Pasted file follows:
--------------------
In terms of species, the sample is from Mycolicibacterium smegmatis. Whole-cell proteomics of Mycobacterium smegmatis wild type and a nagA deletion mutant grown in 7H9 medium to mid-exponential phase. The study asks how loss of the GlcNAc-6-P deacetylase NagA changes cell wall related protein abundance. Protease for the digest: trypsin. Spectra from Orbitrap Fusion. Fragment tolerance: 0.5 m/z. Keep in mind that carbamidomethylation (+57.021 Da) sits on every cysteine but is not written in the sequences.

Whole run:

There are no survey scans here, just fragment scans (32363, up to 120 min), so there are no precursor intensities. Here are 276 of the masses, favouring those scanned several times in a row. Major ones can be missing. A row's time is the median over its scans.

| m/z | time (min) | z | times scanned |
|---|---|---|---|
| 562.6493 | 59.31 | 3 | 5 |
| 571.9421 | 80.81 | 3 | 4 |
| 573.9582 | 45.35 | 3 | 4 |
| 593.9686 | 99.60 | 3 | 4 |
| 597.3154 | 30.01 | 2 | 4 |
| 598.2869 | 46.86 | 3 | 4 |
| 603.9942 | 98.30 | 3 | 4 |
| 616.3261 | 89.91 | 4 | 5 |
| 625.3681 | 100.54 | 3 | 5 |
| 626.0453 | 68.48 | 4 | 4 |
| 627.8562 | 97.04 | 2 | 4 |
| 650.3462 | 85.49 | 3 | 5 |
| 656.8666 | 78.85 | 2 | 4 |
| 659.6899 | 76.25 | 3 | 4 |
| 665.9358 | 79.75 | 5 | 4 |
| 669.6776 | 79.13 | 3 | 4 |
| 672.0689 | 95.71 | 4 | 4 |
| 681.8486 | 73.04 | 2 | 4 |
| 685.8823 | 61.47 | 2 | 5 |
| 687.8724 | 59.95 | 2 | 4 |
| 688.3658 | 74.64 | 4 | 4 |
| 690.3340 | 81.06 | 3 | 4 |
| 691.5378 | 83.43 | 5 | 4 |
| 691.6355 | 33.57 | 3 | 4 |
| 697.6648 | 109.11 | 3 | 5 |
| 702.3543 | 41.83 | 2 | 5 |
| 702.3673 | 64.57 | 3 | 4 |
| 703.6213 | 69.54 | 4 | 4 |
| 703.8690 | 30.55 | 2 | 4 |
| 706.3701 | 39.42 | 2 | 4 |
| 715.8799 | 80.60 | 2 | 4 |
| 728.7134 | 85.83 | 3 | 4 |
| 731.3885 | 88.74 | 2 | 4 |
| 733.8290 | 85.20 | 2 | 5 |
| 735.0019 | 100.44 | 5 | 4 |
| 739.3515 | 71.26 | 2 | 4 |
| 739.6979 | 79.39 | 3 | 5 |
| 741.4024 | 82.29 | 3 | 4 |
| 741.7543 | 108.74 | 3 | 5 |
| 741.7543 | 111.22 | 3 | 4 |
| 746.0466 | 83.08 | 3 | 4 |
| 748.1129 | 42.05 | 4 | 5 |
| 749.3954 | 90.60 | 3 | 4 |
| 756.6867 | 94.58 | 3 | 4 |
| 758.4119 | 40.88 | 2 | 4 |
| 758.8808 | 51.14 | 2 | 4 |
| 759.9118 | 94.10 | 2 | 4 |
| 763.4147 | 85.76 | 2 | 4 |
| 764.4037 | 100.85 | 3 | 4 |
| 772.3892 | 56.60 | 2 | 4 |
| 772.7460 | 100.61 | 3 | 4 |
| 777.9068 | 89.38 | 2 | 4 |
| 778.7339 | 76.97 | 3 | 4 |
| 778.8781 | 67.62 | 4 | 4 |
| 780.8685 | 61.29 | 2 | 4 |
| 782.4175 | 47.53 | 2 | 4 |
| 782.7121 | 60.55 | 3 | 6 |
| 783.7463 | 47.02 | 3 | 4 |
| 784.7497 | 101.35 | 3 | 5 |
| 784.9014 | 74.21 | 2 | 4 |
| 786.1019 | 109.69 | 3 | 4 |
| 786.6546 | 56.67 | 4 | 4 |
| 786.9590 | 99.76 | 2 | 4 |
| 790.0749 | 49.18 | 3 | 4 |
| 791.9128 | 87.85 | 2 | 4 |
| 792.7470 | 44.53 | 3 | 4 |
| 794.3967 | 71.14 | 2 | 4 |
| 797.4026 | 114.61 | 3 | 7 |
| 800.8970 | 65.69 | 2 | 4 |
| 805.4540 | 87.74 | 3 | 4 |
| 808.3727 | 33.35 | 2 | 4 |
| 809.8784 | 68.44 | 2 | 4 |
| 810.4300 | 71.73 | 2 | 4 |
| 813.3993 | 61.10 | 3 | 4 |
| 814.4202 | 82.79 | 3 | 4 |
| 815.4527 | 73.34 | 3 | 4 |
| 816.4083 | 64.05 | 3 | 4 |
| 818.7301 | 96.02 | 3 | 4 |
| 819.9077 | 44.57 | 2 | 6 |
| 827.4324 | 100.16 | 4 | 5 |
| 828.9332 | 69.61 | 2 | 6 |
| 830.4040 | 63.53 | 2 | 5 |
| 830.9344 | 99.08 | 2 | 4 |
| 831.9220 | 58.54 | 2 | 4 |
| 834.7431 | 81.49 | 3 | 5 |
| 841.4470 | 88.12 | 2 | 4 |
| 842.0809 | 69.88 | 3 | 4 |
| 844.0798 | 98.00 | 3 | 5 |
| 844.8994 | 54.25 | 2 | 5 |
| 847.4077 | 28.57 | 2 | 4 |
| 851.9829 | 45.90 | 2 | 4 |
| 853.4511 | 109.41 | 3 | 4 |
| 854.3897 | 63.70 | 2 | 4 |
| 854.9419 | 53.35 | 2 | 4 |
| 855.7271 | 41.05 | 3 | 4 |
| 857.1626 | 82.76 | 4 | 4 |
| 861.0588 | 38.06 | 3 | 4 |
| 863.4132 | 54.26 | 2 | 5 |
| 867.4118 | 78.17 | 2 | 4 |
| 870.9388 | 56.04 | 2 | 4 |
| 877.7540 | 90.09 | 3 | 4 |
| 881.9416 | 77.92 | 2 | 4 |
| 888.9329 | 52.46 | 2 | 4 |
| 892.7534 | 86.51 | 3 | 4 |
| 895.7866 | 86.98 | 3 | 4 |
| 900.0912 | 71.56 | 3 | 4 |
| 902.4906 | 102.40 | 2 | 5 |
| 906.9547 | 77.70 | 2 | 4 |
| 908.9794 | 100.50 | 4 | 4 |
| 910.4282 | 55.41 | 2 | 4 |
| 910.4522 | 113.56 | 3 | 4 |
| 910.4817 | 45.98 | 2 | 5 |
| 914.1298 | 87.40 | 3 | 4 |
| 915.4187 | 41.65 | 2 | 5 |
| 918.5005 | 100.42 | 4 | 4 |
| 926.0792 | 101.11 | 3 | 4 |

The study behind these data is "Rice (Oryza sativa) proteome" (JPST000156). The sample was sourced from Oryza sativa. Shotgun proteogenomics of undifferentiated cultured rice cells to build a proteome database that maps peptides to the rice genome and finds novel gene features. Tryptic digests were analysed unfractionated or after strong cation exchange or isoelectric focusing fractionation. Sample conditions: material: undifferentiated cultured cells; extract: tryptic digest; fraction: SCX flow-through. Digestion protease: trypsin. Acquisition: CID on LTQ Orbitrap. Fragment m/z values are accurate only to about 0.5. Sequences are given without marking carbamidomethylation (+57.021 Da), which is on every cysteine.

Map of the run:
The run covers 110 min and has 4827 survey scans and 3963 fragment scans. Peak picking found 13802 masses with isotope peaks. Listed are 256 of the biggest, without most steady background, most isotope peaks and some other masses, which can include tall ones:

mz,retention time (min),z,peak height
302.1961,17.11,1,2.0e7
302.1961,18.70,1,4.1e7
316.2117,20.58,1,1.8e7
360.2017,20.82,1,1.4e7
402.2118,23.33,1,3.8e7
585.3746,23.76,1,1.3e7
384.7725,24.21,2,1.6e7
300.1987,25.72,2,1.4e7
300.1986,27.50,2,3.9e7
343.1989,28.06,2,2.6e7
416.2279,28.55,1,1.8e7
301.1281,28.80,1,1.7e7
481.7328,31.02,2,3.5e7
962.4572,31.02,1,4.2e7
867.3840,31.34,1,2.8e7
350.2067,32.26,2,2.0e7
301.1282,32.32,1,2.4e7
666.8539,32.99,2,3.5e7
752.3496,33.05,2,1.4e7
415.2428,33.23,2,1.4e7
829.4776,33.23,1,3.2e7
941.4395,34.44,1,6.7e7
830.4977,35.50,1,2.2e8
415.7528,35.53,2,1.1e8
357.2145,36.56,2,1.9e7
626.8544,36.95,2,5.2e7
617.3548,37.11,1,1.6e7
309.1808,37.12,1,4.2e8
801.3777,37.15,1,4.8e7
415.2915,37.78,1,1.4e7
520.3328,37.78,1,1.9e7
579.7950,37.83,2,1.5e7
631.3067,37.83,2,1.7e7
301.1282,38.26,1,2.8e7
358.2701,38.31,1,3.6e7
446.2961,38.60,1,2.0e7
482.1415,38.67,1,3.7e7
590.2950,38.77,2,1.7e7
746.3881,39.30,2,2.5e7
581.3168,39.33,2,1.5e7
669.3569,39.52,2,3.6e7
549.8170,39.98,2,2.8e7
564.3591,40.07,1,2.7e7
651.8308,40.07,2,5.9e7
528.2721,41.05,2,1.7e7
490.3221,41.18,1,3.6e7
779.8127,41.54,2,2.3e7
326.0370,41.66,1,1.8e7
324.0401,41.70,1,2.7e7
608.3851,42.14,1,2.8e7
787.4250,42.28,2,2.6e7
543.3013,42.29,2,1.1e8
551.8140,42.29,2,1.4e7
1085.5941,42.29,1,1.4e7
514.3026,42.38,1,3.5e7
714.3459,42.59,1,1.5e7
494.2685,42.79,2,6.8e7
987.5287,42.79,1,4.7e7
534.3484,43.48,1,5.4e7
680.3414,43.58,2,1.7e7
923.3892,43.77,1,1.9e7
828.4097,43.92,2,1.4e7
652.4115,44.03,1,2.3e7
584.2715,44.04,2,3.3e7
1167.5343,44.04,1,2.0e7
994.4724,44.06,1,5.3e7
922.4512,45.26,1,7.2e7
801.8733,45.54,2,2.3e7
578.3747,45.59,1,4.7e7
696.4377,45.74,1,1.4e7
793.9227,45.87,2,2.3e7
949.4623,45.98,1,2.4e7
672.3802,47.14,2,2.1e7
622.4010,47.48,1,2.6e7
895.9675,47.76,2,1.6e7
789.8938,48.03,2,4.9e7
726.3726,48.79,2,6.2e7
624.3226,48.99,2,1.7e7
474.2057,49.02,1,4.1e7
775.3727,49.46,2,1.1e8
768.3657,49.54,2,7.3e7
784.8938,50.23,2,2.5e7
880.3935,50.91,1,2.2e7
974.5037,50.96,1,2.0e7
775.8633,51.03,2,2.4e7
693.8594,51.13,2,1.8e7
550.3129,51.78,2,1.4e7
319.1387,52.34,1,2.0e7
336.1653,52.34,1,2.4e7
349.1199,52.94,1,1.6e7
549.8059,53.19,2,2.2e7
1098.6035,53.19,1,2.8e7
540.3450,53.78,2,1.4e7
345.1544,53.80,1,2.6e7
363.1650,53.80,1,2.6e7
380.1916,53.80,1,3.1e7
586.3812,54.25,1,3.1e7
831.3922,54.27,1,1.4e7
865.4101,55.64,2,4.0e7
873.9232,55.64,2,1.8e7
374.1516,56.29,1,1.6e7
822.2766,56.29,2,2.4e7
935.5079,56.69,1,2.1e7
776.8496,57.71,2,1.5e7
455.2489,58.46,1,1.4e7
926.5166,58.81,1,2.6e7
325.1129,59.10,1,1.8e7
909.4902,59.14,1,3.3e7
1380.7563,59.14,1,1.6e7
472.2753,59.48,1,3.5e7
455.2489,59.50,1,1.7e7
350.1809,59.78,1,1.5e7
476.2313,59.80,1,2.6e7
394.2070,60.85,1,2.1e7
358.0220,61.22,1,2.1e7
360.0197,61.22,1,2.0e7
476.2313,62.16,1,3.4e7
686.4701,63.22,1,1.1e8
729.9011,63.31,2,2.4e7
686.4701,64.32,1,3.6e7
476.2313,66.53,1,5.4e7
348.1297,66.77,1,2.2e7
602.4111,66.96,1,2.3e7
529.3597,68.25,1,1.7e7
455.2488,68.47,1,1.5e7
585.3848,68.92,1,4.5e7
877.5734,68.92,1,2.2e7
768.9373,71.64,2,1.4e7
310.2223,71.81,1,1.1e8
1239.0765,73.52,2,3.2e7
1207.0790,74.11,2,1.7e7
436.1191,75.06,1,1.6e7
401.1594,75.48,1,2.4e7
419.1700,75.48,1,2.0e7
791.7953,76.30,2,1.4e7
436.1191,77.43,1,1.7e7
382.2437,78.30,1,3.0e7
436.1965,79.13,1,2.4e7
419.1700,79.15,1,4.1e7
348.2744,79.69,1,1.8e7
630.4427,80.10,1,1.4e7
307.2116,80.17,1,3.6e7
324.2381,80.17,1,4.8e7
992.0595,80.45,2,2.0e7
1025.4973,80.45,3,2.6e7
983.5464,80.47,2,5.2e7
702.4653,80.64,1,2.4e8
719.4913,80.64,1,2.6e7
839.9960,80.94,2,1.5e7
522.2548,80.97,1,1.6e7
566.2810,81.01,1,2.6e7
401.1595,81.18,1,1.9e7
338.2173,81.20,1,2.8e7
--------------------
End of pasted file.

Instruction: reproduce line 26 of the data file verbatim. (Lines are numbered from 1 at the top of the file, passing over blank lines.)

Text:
| 688.3658 | 74.64 | 4 | 4 |